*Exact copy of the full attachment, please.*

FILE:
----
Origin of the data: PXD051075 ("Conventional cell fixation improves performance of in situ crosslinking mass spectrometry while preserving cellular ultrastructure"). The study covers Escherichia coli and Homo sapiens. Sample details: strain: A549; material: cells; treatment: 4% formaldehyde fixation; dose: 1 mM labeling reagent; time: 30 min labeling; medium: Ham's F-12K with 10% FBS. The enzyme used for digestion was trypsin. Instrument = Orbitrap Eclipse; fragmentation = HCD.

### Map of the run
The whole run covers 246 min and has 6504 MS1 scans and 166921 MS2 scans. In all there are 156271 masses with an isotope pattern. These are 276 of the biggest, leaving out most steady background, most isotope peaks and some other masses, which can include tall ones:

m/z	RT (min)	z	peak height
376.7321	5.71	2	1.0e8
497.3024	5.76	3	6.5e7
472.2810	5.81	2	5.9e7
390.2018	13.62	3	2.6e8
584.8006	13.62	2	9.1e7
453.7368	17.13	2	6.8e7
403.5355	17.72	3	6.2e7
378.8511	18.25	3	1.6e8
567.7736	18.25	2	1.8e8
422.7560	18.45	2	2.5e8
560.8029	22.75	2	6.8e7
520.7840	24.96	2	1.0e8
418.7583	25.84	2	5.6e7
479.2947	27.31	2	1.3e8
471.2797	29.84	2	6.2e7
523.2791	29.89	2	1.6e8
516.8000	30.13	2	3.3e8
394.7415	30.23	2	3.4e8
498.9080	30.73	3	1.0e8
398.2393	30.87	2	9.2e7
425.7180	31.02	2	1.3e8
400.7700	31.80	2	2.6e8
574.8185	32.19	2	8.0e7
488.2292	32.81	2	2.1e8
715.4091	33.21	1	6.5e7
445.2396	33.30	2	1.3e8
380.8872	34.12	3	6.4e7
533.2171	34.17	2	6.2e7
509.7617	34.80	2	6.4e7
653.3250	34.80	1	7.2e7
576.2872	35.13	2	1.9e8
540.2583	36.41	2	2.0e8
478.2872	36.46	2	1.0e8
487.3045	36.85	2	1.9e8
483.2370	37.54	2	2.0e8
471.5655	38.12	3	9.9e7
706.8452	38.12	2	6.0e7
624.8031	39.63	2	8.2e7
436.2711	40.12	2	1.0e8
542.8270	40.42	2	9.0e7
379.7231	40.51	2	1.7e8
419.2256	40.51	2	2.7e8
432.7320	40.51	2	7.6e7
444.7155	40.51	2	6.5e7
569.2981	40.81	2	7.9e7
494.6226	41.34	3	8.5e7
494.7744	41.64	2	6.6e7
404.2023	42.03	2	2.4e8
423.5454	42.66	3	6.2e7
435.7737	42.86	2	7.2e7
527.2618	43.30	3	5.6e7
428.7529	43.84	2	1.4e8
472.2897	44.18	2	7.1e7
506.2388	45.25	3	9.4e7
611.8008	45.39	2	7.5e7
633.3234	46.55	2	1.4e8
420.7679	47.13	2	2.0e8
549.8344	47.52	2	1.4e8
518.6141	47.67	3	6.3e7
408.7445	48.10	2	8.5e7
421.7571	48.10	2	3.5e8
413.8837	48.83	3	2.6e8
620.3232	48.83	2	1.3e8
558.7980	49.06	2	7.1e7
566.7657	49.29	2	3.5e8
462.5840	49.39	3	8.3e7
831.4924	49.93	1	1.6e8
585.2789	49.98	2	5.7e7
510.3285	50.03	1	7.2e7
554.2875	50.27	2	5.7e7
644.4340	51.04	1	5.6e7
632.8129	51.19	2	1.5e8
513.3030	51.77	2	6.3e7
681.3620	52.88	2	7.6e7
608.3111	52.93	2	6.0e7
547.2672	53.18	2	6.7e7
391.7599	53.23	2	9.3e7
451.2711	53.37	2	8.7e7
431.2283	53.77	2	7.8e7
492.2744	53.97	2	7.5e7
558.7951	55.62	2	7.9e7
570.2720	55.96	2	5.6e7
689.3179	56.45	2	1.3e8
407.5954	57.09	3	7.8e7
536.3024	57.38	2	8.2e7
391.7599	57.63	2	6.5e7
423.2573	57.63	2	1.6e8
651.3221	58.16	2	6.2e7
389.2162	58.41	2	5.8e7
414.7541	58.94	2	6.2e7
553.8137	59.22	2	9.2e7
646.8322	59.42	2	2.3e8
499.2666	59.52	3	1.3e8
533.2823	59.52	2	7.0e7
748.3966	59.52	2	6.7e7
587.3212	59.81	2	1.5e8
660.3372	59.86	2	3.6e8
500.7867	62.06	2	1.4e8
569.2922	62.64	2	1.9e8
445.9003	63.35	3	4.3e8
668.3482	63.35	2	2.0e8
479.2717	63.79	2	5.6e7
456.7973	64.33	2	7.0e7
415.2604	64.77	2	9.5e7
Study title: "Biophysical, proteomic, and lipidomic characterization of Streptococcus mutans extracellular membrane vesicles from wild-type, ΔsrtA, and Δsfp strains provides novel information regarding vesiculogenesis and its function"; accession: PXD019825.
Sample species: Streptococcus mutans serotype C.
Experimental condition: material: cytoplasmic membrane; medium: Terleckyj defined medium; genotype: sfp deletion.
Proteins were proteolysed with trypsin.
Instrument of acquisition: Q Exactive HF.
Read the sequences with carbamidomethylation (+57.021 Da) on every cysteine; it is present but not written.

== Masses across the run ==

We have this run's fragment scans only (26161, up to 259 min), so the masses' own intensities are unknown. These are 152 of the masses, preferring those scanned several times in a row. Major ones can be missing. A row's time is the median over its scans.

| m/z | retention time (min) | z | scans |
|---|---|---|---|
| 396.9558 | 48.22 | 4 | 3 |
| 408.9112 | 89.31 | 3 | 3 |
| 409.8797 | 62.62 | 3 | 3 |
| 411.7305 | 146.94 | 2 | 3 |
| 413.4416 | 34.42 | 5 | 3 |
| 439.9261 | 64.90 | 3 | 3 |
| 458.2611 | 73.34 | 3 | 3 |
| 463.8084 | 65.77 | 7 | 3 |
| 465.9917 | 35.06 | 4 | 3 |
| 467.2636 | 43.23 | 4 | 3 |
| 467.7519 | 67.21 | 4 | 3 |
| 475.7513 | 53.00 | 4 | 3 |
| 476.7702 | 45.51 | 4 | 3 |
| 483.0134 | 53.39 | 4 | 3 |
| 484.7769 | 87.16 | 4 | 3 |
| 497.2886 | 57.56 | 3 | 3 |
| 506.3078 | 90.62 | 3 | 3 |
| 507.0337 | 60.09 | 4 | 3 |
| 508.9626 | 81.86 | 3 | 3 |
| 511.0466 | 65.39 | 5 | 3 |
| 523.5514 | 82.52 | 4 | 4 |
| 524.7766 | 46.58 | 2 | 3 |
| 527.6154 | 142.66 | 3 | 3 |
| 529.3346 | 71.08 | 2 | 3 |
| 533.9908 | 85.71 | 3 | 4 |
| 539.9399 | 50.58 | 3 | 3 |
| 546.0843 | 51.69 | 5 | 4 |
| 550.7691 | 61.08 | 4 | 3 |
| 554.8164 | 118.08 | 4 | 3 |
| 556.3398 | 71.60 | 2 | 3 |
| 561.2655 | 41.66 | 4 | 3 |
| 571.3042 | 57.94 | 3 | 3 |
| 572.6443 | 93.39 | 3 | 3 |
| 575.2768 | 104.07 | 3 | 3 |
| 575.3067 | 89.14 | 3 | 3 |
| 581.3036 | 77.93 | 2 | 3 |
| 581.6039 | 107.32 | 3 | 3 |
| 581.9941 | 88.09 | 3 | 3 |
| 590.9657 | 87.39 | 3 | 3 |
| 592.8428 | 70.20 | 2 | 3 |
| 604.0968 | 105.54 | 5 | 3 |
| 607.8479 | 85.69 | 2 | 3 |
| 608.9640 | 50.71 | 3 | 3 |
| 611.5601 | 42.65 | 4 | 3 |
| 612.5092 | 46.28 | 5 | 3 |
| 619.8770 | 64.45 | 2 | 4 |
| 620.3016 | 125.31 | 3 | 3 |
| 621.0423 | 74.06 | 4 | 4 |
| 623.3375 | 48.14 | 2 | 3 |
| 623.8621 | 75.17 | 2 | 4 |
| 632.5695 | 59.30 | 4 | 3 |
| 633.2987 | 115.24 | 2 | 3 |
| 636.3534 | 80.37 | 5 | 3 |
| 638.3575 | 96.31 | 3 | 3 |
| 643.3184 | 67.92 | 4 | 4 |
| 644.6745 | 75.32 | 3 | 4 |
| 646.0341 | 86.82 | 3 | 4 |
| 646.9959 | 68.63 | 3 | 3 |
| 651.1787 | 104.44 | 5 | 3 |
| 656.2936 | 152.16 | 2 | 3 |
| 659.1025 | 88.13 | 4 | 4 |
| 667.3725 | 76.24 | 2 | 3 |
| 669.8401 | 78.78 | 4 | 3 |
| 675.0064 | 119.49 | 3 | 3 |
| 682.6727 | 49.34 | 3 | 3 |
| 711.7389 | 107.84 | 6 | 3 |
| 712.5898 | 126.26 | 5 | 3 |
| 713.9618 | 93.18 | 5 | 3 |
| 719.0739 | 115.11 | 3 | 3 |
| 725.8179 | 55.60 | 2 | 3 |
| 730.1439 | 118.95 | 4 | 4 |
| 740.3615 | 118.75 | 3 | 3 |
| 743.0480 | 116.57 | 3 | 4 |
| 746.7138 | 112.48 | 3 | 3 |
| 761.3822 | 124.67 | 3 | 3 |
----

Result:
Origin of the data: PXD051075 ("Conventional cell fixation improves performance of in situ crosslinking mass spectrometry while preserving cellular ultrastructure"). The study covers Escherichia coli and Homo sapiens. Sample details: strain: A549; material: cells; treatment: 4% formaldehyde fixation; dose: 1 mM labeling reagent; time: 30 min labeling; medium: Ham's F-12K with 10% FBS. The enzyme used for digestion was trypsin. Instrument = Orbitrap Eclipse; fragmentation = HCD.

### Map of the run
The whole run covers 246 min and has 6504 MS1 scans and 166921 MS2 scans. In all there are 156271 masses with an isotope pattern. These are 276 of the biggest, leaving out most steady background, most isotope peaks and some other masses, which can include tall ones:

m/z	RT (min)	z	peak height
376.7321	5.71	2	1.0e8
497.3024	5.76	3	6.5e7
472.2810	5.81	2	5.9e7
390.2018	13.62	3	2.6e8
584.8006	13.62	2	9.1e7
453.7368	17.13	2	6.8e7
403.5355	17.72	3	6.2e7
378.8511	18.25	3	1.6e8
567.7736	18.25	2	1.8e8
422.7560	18.45	2	2.5e8
560.8029	22.75	2	6.8e7
520.7840	24.96	2	1.0e8
418.7583	25.84	2	5.6e7
479.2947	27.31	2	1.3e8
471.2797	29.84	2	6.2e7
523.2791	29.89	2	1.6e8
516.8000	30.13	2	3.3e8
394.7415	30.23	2	3.4e8
498.9080	30.73	3	1.0e8
398.2393	30.87	2	9.2e7
425.7180	31.02	2	1.3e8
400.7700	31.80	2	2.6e8
574.8185	32.19	2	8.0e7
488.2292	32.81	2	2.1e8
715.4091	33.21	1	6.5e7
445.2396	33.30	2	1.3e8
380.8872	34.12	3	6.4e7
533.2171	34.17	2	6.2e7
509.7617	34.80	2	6.4e7
653.3250	34.80	1	7.2e7
576.2872	35.13	2	1.9e8
540.2583	36.41	2	2.0e8
478.2872	36.46	2	1.0e8
487.3045	36.85	2	1.9e8
483.2370	37.54	2	2.0e8
471.5655	38.12	3	9.9e7
706.8452	38.12	2	6.0e7
624.8031	39.63	2	8.2e7
436.2711	40.12	2	1.0e8
542.8270	40.42	2	9.0e7
379.7231	40.51	2	1.7e8
419.2256	40.51	2	2.7e8
432.7320	40.51	2	7.6e7
444.7155	40.51	2	6.5e7
569.2981	40.81	2	7.9e7
494.6226	41.34	3	8.5e7
494.7744	41.64	2	6.6e7
404.2023	42.03	2	2.4e8
423.5454	42.66	3	6.2e7
435.7737	42.86	2	7.2e7
527.2618	43.30	3	5.6e7
428.7529	43.84	2	1.4e8
472.2897	44.18	2	7.1e7
506.2388	45.25	3	9.4e7
611.8008	45.39	2	7.5e7
633.3234	46.55	2	1.4e8
420.7679	47.13	2	2.0e8
549.8344	47.52	2	1.4e8
518.6141	47.67	3	6.3e7
408.7445	48.10	2	8.5e7
421.7571	48.10	2	3.5e8
413.8837	48.83	3	2.6e8
620.3232	48.83	2	1.3e8
558.7980	49.06	2	7.1e7
566.7657	49.29	2	3.5e8
462.5840	49.39	3	8.3e7
831.4924	49.93	1	1.6e8
585.2789	49.98	2	5.7e7
510.3285	50.03	1	7.2e7
554.2875	50.27	2	5.7e7
644.4340	51.04	1	5.6e7
632.8129	51.19	2	1.5e8
513.3030	51.77	2	6.3e7
681.3620	52.88	2	7.6e7
608.3111	52.93	2	6.0e7
547.2672	53.18	2	6.7e7
391.7599	53.23	2	9.3e7
451.2711	53.37	2	8.7e7
431.2283	53.77	2	7.8e7
492.2744	53.97	2	7.5e7
558.7951	55.62	2	7.9e7
570.2720	55.96	2	5.6e7
689.3179	56.45	2	1.3e8
407.5954	57.09	3	7.8e7
536.3024	57.38	2	8.2e7
391.7599	57.63	2	6.5e7
423.2573	57.63	2	1.6e8
651.3221	58.16	2	6.2e7
389.2162	58.41	2	5.8e7
414.7541	58.94	2	6.2e7
553.8137	59.22	2	9.2e7
646.8322	59.42	2	2.3e8
499.2666	59.52	3	1.3e8
533.2823	59.52	2	7.0e7
748.3966	59.52	2	6.7e7
587.3212	59.81	2	1.5e8
660.3372	59.86	2	3.6e8
500.7867	62.06	2	1.4e8
569.2922	62.64	2	1.9e8
445.9003	63.35	3	4.3e8
668.3482	63.35	2	2.0e8
479.2717	63.79	2	5.6e7
456.7973	64.33	2	7.0e7
415.2604	64.77	2	9.5e7
Study title: "Biophysical, proteomic, and lipidomic characterization of Streptococcus mutans extracellular membrane vesicles from wild-type, ΔsrtA, and Δsfp strains provides novel information regarding vesiculogenesis and its function"; accession: PXD019825.
Sample species: Streptococcus mutans serotype C.
Experimental condition: material: cytoplasmic membrane; medium: Terleckyj defined medium; genotype: sfp deletion.
Proteins were proteolysed with trypsin.
Instrument of acquisition: Q Exactive HF.
Read the sequences with carbamidomethylation (+57.021 Da) on every cysteine; it is present but not written.

== Masses across the run ==

We have this run's fragment scans only (26161, up to 259 min), so the masses' own intensities are unknown. These are 152 of the masses, preferring those scanned several times in a row. Major ones can be missing. A row's time is the median over its scans.

| m/z | retention time (min) | z | scans |
|---|---|---|---|
| 396.9558 | 48.22 | 4 | 3 |
| 408.9112 | 89.31 | 3 | 3 |
| 409.8797 | 62.62 | 3 | 3 |
| 411.7305 | 146.94 | 2 | 3 |
| 413.4416 | 34.42 | 5 | 3 |
| 439.9261 | 64.90 | 3 | 3 |
| 458.2611 | 73.34 | 3 | 3 |
| 463.8084 | 65.77 | 7 | 3 |
| 465.9917 | 35.06 | 4 | 3 |
| 467.2636 | 43.23 | 4 | 3 |
| 467.7519 | 67.21 | 4 | 3 |
| 475.7513 | 53.00 | 4 | 3 |
| 476.7702 | 45.51 | 4 | 3 |
| 483.0134 | 53.39 | 4 | 3 |
| 484.7769 | 87.16 | 4 | 3 |
| 497.2886 | 57.56 | 3 | 3 |
| 506.3078 | 90.62 | 3 | 3 |
| 507.0337 | 60.09 | 4 | 3 |
| 508.9626 | 81.86 | 3 | 3 |
| 511.0466 | 65.39 | 5 | 3 |
| 523.5514 | 82.52 | 4 | 4 |
| 524.7766 | 46.58 | 2 | 3 |
| 527.6154 | 142.66 | 3 | 3 |
| 529.3346 | 71.08 | 2 | 3 |
| 533.9908 | 85.71 | 3 | 4 |
| 539.9399 | 50.58 | 3 | 3 |
| 546.0843 | 51.69 | 5 | 4 |
| 550.7691 | 61.08 | 4 | 3 |
| 554.8164 | 118.08 | 4 | 3 |
| 556.3398 | 71.60 | 2 | 3 |
| 561.2655 | 41.66 | 4 | 3 |
| 571.3042 | 57.94 | 3 | 3 |
| 572.6443 | 93.39 | 3 | 3 |
| 575.2768 | 104.07 | 3 | 3 |
| 575.3067 | 89.14 | 3 | 3 |
| 581.3036 | 77.93 | 2 | 3 |
| 581.6039 | 107.32 | 3 | 3 |
| 581.9941 | 88.09 | 3 | 3 |
| 590.9657 | 87.39 | 3 | 3 |
| 592.8428 | 70.20 | 2 | 3 |
| 604.0968 | 105.54 | 5 | 3 |
| 607.8479 | 85.69 | 2 | 3 |
| 608.9640 | 50.71 | 3 | 3 |
| 611.5601 | 42.65 | 4 | 3 |
| 612.5092 | 46.28 | 5 | 3 |
| 619.8770 | 64.45 | 2 | 4 |
| 620.3016 | 125.31 | 3 | 3 |
| 621.0423 | 74.06 | 4 | 4 |
| 623.3375 | 48.14 | 2 | 3 |
| 623.8621 | 75.17 | 2 | 4 |
| 632.5695 | 59.30 | 4 | 3 |
| 633.2987 | 115.24 | 2 | 3 |
| 636.3534 | 80.37 | 5 | 3 |
| 638.3575 | 96.31 | 3 | 3 |
| 643.3184 | 67.92 | 4 | 4 |
| 644.6745 | 75.32 | 3 | 4 |
| 646.0341 | 86.82 | 3 | 4 |
| 646.9959 | 68.63 | 3 | 3 |
| 651.1787 | 104.44 | 5 | 3 |
| 656.2936 | 152.16 | 2 | 3 |
| 659.1025 | 88.13 | 4 | 4 |
| 667.3725 | 76.24 | 2 | 3 |
| 669.8401 | 78.78 | 4 | 3 |
| 675.0064 | 119.49 | 3 | 3 |
| 682.6727 | 49.34 | 3 | 3 |
| 711.7389 | 107.84 | 6 | 3 |
| 712.5898 | 126.26 | 5 | 3 |
| 713.9618 | 93.18 | 5 | 3 |
| 719.0739 | 115.11 | 3 | 3 |
| 725.8179 | 55.60 | 2 | 3 |
| 730.1439 | 118.95 | 4 | 4 |
| 740.3615 | 118.75 | 3 | 3 |
| 743.0480 | 116.57 | 3 | 4 |
| 746.7138 | 112.48 | 3 | 3 |
| 761.3822 | 124.67 | 3 | 3 |